• Diverse complex cell-types
How many eons would it take for accidental changes in DNA to stumble upon all the complexity? Certainly, it would take longer than a meager 20 to 100 million years. Consider also that the compound eyes and complex brain structures have changed little after 500 million years. How does that make sense in terms of random, mindless evolution? Complexity arose in under 100 million years, and then there were 500 million years of relative stasis—preservation of complexity but little or no improvement. This does not sound like the work of chance to me.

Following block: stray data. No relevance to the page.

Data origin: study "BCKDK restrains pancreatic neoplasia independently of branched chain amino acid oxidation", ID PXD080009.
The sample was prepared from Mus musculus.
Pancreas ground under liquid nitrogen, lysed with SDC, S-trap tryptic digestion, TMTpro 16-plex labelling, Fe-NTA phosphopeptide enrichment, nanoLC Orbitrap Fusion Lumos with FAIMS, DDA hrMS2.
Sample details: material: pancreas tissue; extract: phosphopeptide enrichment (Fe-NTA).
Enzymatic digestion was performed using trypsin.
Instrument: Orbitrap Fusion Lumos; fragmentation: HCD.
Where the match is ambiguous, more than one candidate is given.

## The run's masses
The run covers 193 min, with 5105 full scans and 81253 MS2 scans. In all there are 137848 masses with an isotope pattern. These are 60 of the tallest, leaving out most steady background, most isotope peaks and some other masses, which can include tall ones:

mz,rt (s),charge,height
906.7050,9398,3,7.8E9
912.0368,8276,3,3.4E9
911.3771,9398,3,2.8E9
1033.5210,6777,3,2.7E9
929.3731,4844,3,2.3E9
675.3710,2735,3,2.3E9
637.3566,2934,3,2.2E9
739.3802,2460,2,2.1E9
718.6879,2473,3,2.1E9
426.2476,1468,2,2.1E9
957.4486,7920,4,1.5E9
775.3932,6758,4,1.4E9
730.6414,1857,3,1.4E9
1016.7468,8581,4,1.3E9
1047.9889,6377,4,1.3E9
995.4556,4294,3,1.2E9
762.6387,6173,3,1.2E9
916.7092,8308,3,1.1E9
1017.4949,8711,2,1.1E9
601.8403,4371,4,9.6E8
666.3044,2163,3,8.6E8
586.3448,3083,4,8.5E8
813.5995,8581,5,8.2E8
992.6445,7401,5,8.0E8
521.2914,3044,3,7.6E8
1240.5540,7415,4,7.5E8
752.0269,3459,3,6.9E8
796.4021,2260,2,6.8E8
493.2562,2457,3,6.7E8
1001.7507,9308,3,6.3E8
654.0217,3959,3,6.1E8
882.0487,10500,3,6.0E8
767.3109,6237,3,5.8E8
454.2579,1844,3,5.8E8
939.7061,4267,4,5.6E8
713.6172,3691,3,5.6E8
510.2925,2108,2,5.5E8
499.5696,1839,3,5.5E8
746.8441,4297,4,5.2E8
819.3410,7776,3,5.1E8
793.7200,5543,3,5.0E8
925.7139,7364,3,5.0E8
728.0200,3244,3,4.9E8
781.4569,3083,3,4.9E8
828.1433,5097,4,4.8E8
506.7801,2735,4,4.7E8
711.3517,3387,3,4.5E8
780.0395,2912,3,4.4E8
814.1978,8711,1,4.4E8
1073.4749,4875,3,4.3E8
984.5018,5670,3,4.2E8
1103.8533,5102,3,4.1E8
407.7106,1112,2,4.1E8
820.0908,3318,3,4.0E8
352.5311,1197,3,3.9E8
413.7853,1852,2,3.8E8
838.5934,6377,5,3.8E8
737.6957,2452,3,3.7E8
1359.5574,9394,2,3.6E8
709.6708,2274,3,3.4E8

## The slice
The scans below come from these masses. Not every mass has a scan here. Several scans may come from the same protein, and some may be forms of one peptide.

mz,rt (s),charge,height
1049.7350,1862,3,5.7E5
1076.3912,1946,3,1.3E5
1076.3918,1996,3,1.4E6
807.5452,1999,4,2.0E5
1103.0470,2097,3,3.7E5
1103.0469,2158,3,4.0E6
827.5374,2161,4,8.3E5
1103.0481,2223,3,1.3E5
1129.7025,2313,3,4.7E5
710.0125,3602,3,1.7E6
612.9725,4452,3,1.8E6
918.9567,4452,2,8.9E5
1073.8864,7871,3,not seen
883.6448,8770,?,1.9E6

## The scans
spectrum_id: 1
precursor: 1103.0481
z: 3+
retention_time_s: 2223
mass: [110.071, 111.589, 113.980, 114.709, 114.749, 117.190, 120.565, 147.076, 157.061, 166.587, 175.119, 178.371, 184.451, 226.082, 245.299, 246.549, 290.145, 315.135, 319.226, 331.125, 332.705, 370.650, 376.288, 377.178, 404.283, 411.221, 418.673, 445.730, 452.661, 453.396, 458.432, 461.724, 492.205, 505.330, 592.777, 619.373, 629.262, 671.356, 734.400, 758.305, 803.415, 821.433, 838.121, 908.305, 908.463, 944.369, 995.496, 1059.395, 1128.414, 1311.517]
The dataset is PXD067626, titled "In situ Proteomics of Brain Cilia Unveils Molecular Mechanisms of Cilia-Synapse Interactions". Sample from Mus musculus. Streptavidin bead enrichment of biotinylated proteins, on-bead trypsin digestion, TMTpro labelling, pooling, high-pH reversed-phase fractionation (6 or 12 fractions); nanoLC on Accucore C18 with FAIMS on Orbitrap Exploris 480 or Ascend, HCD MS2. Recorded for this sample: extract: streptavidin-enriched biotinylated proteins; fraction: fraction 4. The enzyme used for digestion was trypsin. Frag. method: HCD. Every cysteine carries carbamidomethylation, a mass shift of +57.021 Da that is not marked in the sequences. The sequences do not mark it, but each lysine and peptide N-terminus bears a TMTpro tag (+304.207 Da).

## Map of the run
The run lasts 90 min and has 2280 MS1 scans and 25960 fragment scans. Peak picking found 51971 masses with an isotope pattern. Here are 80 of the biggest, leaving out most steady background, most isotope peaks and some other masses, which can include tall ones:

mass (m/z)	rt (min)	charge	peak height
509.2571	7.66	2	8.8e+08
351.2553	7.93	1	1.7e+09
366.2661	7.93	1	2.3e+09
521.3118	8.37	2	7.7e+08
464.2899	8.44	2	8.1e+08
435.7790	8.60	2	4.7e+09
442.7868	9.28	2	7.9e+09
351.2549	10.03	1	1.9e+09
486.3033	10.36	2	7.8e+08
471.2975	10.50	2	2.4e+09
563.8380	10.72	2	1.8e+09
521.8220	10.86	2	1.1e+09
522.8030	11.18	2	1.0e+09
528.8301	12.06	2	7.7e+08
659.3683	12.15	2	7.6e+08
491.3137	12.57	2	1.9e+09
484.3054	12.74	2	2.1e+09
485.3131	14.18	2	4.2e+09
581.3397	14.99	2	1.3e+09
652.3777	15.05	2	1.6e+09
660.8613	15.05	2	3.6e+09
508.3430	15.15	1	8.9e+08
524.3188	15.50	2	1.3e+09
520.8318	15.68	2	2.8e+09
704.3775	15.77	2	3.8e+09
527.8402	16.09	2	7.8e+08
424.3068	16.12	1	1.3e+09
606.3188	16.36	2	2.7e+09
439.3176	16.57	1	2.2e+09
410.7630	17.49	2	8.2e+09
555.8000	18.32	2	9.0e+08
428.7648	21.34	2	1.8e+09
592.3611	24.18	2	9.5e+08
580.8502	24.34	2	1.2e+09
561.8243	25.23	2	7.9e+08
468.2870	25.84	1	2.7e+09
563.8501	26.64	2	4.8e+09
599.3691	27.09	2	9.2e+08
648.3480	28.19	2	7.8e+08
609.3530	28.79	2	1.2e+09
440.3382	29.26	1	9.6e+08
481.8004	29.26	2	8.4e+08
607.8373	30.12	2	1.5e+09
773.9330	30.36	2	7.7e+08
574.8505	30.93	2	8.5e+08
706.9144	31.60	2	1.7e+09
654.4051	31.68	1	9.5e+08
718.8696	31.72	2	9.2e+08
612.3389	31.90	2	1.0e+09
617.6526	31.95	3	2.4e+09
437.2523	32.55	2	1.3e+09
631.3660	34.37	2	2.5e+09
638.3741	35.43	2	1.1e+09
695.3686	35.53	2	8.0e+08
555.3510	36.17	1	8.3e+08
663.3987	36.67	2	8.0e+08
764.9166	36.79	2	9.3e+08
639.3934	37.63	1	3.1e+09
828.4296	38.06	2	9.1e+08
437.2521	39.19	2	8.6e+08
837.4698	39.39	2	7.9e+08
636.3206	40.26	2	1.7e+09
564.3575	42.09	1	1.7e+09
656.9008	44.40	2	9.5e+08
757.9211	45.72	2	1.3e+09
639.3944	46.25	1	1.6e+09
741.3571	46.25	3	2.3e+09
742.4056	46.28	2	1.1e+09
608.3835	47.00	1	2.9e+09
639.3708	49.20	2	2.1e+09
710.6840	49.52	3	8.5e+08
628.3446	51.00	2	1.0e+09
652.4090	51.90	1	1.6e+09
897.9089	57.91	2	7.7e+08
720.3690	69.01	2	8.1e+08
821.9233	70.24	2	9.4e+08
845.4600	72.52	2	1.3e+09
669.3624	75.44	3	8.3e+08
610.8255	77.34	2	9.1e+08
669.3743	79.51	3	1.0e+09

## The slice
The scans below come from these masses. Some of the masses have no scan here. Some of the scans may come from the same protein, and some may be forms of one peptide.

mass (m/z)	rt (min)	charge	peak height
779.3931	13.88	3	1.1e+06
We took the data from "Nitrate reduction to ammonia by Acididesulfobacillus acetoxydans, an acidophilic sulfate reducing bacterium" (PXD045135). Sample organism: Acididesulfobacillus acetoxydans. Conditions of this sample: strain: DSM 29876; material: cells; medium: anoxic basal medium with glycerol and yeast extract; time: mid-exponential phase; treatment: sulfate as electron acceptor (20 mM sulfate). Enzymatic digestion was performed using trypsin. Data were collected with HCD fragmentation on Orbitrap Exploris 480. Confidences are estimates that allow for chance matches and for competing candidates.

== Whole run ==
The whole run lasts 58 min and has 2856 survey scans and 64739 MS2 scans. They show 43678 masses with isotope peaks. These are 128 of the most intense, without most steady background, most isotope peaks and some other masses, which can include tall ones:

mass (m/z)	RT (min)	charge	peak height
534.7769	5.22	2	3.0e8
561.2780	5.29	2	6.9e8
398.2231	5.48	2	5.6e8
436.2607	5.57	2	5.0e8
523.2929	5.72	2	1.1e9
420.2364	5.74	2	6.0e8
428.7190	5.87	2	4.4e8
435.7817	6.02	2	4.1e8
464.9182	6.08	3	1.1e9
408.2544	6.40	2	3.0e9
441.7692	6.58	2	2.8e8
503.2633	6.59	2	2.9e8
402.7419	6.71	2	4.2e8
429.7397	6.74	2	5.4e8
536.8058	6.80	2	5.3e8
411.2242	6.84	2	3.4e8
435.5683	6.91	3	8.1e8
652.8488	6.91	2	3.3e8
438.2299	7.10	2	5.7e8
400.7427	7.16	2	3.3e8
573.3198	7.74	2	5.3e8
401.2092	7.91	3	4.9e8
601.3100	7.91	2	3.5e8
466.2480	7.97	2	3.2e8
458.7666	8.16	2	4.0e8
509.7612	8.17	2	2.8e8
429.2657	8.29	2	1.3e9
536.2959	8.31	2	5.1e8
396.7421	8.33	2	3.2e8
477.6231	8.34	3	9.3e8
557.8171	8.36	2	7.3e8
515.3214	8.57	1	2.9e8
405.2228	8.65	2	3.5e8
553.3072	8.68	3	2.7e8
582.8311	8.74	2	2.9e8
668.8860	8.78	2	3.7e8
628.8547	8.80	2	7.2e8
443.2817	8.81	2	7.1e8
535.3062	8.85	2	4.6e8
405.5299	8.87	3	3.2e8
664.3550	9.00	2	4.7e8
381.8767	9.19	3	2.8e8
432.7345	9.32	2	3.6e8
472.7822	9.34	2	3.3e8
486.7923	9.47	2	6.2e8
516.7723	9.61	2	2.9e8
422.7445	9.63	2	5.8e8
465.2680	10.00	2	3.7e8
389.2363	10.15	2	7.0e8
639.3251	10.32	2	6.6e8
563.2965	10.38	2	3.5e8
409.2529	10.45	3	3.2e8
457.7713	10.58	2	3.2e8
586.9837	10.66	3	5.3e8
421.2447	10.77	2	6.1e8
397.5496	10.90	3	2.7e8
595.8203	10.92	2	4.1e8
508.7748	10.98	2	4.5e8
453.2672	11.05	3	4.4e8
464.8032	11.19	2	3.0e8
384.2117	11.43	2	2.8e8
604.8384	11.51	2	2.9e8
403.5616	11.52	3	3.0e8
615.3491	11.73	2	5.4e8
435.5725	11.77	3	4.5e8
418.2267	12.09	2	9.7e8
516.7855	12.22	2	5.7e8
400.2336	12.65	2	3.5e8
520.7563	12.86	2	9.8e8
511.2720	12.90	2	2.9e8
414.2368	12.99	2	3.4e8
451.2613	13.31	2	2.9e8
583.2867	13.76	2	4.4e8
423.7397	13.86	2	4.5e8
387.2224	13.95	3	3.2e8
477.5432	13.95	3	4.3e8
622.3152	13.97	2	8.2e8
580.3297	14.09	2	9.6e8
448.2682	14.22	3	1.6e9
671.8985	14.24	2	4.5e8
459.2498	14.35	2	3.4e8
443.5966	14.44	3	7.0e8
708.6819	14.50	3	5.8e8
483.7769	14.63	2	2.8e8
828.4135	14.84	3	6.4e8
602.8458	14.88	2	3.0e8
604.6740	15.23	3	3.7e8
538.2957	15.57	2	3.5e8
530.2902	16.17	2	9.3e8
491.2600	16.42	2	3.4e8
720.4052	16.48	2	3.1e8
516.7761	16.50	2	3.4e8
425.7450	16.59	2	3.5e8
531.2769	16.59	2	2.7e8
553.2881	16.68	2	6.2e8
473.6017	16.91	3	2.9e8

It is worth mentioning that we are no closer to finding the necessary intermediate forms that would be expected and required of undesigned evolution. With undesigned evolution there must be many small steps of improvement that lead to complex designs, like the brain structure mentioned above. So far the fossil record keeps disputing Darwinian evolution. It is not enough that there are species of animals with varying degrees of complexity of eyes or brains. Darwinian evolution demands that complex structures evolved slowly from preexisting simple structures. The fossil record does not show this predicted gradual increase in complexity. This should make typical evolutionists nervous—very nervous. (That intricate brains would quickly evolve fits my model and predictions, as mentioned in a previous blog post [2], under points (4) and (16).)